Does your original rule give you the correct derivative for these functions?

If your original rule works for these functions, can you justify why? If not, then can you adapt your rule to make it work for all of the examples so far?

From the Warm-up, we had a rule that said, add together the brackets to find the derivative.

If we start to look at these, we don’t seem to be able to use this rule. In \(\eqref{eq:notice1}\), we see that the expansion will give us \(2x^2\) so our derivative needs to include \(4x\), but following the rule of adding the brackets would give us \(3x\).

We could check it out thoroughly by expanding and differentiating:
\[\begin{align*}
y&=(2x-3)(x+2) \\
&=2x^2+x-6 \\
\implies\quad\frac{dy}{dx}&=4x+1 \\
\end{align*}\]

But \((2x-3)+(x+2)=3x-1\), which is not equal to the derivative. We notice that we’re out by \(x+2\), which means that the derivative is actually \((2x-3)+2(x+2)\).

How could we adapt our rule to work for these examples?

Can we find a similar way of creating the derivatives of all these functions?

Could we adapt our rule for any pair of linear brackets, or something more general (think about what that might be)?

Alternatively we could rewrite the original function to have brackets starting with only a single \(x\), so for \(\eqref{eq:notice1}\) we have \(y=2(x-\frac{3}{2})(x+2)\).

Now what would the adaptation to the rule be?

How are these two versions linked?

Does your rule work for \(y=(x^2+3)(x^2+2)\)?

If not try to adapt it.

For this function, adding constant multiples of the brackets will not work. We can see that expanding it would give us a quartic expression, so the derivative will be cubic.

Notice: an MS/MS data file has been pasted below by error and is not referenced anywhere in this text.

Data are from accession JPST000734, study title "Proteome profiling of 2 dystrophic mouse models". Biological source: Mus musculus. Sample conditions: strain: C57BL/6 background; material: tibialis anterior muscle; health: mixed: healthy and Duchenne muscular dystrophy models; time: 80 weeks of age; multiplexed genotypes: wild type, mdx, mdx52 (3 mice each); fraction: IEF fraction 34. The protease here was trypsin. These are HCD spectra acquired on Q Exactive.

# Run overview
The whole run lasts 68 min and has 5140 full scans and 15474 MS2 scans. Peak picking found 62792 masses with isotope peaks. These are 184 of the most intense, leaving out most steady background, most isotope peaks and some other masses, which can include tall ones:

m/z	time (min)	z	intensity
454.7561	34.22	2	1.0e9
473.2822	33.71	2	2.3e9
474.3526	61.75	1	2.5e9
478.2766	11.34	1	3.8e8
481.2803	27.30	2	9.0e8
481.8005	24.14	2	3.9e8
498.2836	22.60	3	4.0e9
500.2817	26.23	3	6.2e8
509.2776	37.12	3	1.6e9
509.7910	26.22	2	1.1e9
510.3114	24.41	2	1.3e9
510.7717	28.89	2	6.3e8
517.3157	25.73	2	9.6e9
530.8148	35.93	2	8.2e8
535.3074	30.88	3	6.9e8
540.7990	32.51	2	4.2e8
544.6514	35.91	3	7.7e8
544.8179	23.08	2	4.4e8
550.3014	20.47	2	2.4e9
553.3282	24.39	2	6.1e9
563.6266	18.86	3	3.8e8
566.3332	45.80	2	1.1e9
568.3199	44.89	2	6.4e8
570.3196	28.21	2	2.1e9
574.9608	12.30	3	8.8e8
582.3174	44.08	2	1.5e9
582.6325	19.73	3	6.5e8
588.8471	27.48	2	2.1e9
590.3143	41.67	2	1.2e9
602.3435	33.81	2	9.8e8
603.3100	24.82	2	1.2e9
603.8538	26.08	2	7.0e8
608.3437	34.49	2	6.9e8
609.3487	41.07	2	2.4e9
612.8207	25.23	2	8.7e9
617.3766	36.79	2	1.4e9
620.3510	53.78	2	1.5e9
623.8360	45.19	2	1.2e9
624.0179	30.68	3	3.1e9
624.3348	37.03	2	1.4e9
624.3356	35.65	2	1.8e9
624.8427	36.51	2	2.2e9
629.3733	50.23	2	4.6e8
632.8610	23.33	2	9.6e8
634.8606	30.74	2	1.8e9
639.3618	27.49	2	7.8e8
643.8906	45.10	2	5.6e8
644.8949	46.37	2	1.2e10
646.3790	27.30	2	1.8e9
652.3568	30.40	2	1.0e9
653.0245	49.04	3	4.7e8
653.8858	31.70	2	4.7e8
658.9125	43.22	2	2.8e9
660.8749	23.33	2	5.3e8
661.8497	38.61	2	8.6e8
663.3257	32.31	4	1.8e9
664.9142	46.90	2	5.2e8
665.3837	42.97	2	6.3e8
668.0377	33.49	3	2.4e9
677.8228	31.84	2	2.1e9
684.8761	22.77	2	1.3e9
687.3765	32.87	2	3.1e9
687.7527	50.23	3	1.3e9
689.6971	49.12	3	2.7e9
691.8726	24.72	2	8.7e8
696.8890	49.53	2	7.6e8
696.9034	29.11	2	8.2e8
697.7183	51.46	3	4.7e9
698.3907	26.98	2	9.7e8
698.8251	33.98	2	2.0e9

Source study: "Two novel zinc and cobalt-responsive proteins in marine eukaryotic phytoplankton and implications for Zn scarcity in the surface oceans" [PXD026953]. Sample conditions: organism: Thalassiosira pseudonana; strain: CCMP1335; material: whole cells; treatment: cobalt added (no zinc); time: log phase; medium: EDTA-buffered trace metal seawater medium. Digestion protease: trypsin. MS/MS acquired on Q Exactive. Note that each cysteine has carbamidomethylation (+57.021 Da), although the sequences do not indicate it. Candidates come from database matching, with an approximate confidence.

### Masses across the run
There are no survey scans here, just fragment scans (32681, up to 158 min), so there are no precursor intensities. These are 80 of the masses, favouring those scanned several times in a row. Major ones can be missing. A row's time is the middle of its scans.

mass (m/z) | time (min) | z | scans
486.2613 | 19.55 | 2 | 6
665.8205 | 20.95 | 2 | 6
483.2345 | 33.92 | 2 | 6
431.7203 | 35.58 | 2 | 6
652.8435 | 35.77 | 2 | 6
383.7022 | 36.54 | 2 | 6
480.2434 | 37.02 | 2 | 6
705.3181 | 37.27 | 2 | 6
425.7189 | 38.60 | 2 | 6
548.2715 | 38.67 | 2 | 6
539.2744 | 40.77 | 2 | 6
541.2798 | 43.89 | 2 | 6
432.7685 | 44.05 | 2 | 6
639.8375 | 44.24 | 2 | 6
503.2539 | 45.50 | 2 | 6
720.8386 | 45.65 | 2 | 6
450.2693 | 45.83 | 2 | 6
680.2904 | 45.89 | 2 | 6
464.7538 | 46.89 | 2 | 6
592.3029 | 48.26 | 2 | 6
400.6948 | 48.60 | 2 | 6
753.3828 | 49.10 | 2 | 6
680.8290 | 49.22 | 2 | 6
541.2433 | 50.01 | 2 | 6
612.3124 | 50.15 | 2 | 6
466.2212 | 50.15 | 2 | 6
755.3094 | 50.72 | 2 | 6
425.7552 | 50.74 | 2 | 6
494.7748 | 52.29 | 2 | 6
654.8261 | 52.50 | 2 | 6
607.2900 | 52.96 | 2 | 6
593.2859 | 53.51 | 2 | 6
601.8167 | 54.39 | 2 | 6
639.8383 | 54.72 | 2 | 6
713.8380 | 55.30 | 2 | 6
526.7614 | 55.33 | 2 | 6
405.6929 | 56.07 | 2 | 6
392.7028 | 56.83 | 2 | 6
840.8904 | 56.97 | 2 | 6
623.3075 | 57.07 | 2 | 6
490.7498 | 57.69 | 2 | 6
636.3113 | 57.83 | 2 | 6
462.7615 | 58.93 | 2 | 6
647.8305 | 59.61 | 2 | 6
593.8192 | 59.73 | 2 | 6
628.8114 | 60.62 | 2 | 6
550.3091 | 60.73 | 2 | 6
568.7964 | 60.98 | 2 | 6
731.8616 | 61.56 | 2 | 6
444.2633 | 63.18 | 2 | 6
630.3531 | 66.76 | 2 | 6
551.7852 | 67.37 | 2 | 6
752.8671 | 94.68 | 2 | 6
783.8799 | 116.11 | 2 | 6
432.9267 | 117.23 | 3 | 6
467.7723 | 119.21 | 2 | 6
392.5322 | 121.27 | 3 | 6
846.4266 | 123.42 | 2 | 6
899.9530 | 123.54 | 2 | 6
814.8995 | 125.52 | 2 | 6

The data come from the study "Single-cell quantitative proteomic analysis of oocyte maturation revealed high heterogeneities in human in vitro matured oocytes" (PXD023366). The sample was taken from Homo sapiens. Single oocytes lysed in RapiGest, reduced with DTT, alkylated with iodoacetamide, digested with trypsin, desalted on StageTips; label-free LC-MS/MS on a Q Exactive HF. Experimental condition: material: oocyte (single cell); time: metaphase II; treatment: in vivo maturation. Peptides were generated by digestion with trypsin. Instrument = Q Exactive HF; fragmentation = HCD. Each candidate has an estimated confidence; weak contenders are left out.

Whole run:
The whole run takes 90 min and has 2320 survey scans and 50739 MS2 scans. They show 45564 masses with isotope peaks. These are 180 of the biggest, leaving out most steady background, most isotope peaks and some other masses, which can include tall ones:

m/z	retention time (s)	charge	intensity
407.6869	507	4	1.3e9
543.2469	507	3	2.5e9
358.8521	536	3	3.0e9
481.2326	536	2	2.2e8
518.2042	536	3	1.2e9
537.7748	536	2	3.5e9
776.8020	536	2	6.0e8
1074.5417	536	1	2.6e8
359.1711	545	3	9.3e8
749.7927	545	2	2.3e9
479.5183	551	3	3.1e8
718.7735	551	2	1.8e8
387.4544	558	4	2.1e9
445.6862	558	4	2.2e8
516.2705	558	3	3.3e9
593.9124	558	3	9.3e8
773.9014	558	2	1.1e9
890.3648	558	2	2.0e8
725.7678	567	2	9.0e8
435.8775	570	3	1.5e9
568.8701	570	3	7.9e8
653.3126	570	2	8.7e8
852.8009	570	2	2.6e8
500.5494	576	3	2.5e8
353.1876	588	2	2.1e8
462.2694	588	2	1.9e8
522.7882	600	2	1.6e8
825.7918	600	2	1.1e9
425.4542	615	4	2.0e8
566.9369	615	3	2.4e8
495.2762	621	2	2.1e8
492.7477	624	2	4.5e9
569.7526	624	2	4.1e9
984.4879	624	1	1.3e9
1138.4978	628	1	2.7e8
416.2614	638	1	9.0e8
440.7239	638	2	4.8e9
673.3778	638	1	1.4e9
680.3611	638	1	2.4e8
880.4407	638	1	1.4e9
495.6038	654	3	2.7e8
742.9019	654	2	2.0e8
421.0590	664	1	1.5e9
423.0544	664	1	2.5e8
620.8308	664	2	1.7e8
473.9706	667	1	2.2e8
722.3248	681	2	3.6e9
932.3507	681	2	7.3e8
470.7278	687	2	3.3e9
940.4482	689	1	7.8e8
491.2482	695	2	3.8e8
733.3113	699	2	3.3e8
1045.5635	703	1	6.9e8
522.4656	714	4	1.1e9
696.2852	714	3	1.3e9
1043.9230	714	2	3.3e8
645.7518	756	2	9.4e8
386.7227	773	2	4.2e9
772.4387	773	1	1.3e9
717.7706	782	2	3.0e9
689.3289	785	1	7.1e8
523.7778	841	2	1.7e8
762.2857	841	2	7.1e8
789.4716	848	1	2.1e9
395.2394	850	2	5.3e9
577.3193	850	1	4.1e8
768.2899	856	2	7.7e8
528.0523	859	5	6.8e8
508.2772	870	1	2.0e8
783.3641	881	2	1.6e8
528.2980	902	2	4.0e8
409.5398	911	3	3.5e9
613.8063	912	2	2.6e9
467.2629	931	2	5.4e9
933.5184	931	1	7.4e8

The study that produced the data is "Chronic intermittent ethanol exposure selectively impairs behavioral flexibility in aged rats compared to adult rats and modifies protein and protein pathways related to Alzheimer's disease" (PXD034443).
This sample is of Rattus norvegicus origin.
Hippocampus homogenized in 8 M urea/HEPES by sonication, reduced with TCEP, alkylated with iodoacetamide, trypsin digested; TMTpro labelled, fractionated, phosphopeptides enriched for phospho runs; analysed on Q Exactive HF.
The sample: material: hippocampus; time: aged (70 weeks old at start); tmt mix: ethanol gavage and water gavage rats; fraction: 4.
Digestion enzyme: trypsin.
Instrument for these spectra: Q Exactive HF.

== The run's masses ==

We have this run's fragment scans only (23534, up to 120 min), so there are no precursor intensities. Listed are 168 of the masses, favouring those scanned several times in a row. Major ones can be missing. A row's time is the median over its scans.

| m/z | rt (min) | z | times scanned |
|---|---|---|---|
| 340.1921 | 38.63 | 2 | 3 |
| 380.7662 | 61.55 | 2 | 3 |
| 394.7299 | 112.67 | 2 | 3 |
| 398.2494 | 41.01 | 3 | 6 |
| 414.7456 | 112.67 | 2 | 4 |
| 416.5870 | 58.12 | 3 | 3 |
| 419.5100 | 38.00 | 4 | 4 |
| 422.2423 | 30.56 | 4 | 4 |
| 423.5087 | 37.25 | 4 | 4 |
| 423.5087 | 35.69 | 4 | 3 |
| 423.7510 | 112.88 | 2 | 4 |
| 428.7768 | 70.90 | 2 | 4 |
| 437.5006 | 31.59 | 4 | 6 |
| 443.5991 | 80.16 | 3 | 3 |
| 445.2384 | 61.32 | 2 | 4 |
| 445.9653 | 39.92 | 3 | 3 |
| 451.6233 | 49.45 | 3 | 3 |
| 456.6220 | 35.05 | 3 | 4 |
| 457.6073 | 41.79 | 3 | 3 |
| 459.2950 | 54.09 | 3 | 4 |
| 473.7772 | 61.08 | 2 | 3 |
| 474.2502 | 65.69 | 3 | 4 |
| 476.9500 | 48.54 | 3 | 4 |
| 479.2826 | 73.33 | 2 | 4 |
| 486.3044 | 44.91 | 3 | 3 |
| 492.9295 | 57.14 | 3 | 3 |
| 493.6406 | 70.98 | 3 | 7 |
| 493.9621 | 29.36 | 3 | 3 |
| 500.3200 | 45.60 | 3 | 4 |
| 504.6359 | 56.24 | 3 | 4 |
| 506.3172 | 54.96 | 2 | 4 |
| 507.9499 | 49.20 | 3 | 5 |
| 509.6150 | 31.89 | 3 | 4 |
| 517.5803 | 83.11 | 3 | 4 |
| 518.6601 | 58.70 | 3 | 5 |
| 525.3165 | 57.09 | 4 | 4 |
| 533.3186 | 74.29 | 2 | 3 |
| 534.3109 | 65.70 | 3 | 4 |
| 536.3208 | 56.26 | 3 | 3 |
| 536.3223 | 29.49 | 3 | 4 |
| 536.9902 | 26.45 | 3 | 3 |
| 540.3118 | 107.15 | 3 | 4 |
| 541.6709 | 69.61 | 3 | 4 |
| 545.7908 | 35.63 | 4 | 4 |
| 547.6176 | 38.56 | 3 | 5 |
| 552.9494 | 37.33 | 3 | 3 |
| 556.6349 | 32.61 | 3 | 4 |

What would we need to multiply the brackets by before adding, to get the right answer this time?

We might think of applying the chain rule by rewriting this as \(y=(u+3)(u+2)\) where \(u=x^2\). Our original rule would then give \(\frac{dy}{du}=2u+5\).

Now applying the chain rule gives \(\frac{dy}{dx}= (2u+5)(2x)= (2x^2+5)(2x) = 4x^3+10x\).

Can we find a way to adapt our earlier rule to account for this?

Now try it on \(y=(2x^2+3x-2)(x-1)\).

What have you noticed?

Looking at \(y=(2x^2+3x-2)(x-1)\) might give us a hint about how to adapt the rule so that it works for all cases. We can’t use the chain rule here because one bracket is linear, but the application of chain rule above might give us a hint for a general adaptation.

Again we can see that expanding would give us a term \(2x^3\) which would differentiate to \(6x^2\). As only one bracket contains \(x^2\) we would have to multiply that bracket by \(3\) before adding, but there doesn’t seem a good reason for using \(3\). Thinking still about multiplying and adding, we could instead multiply the second bracket by \(4x\) to give us the total of \(2x^2+4x^2=6x^2\) when added to the quadratic bracket. We might derive \(4x\) from the first bracket by differentiating, this is similar to using the \(x\) coefficient from a linear bracket so there seems like a good reason for doing it.

We have gradually worked up in complexity to see that rather than expanding brackets to create a single polynomial to differentiate, we can instead multiply each bracket by the differential of the other and add them. So for polynomials \(f(x)\) and \(g(x)\) if \(y=f(x)g(x)\) then \(\dfrac{dy}{dx}=f'(x)g(x)+g'(x)f(x)\).

This is called the Product Rule and can be shown to be true for any functions, not just polynomials. You might like to read this explanation.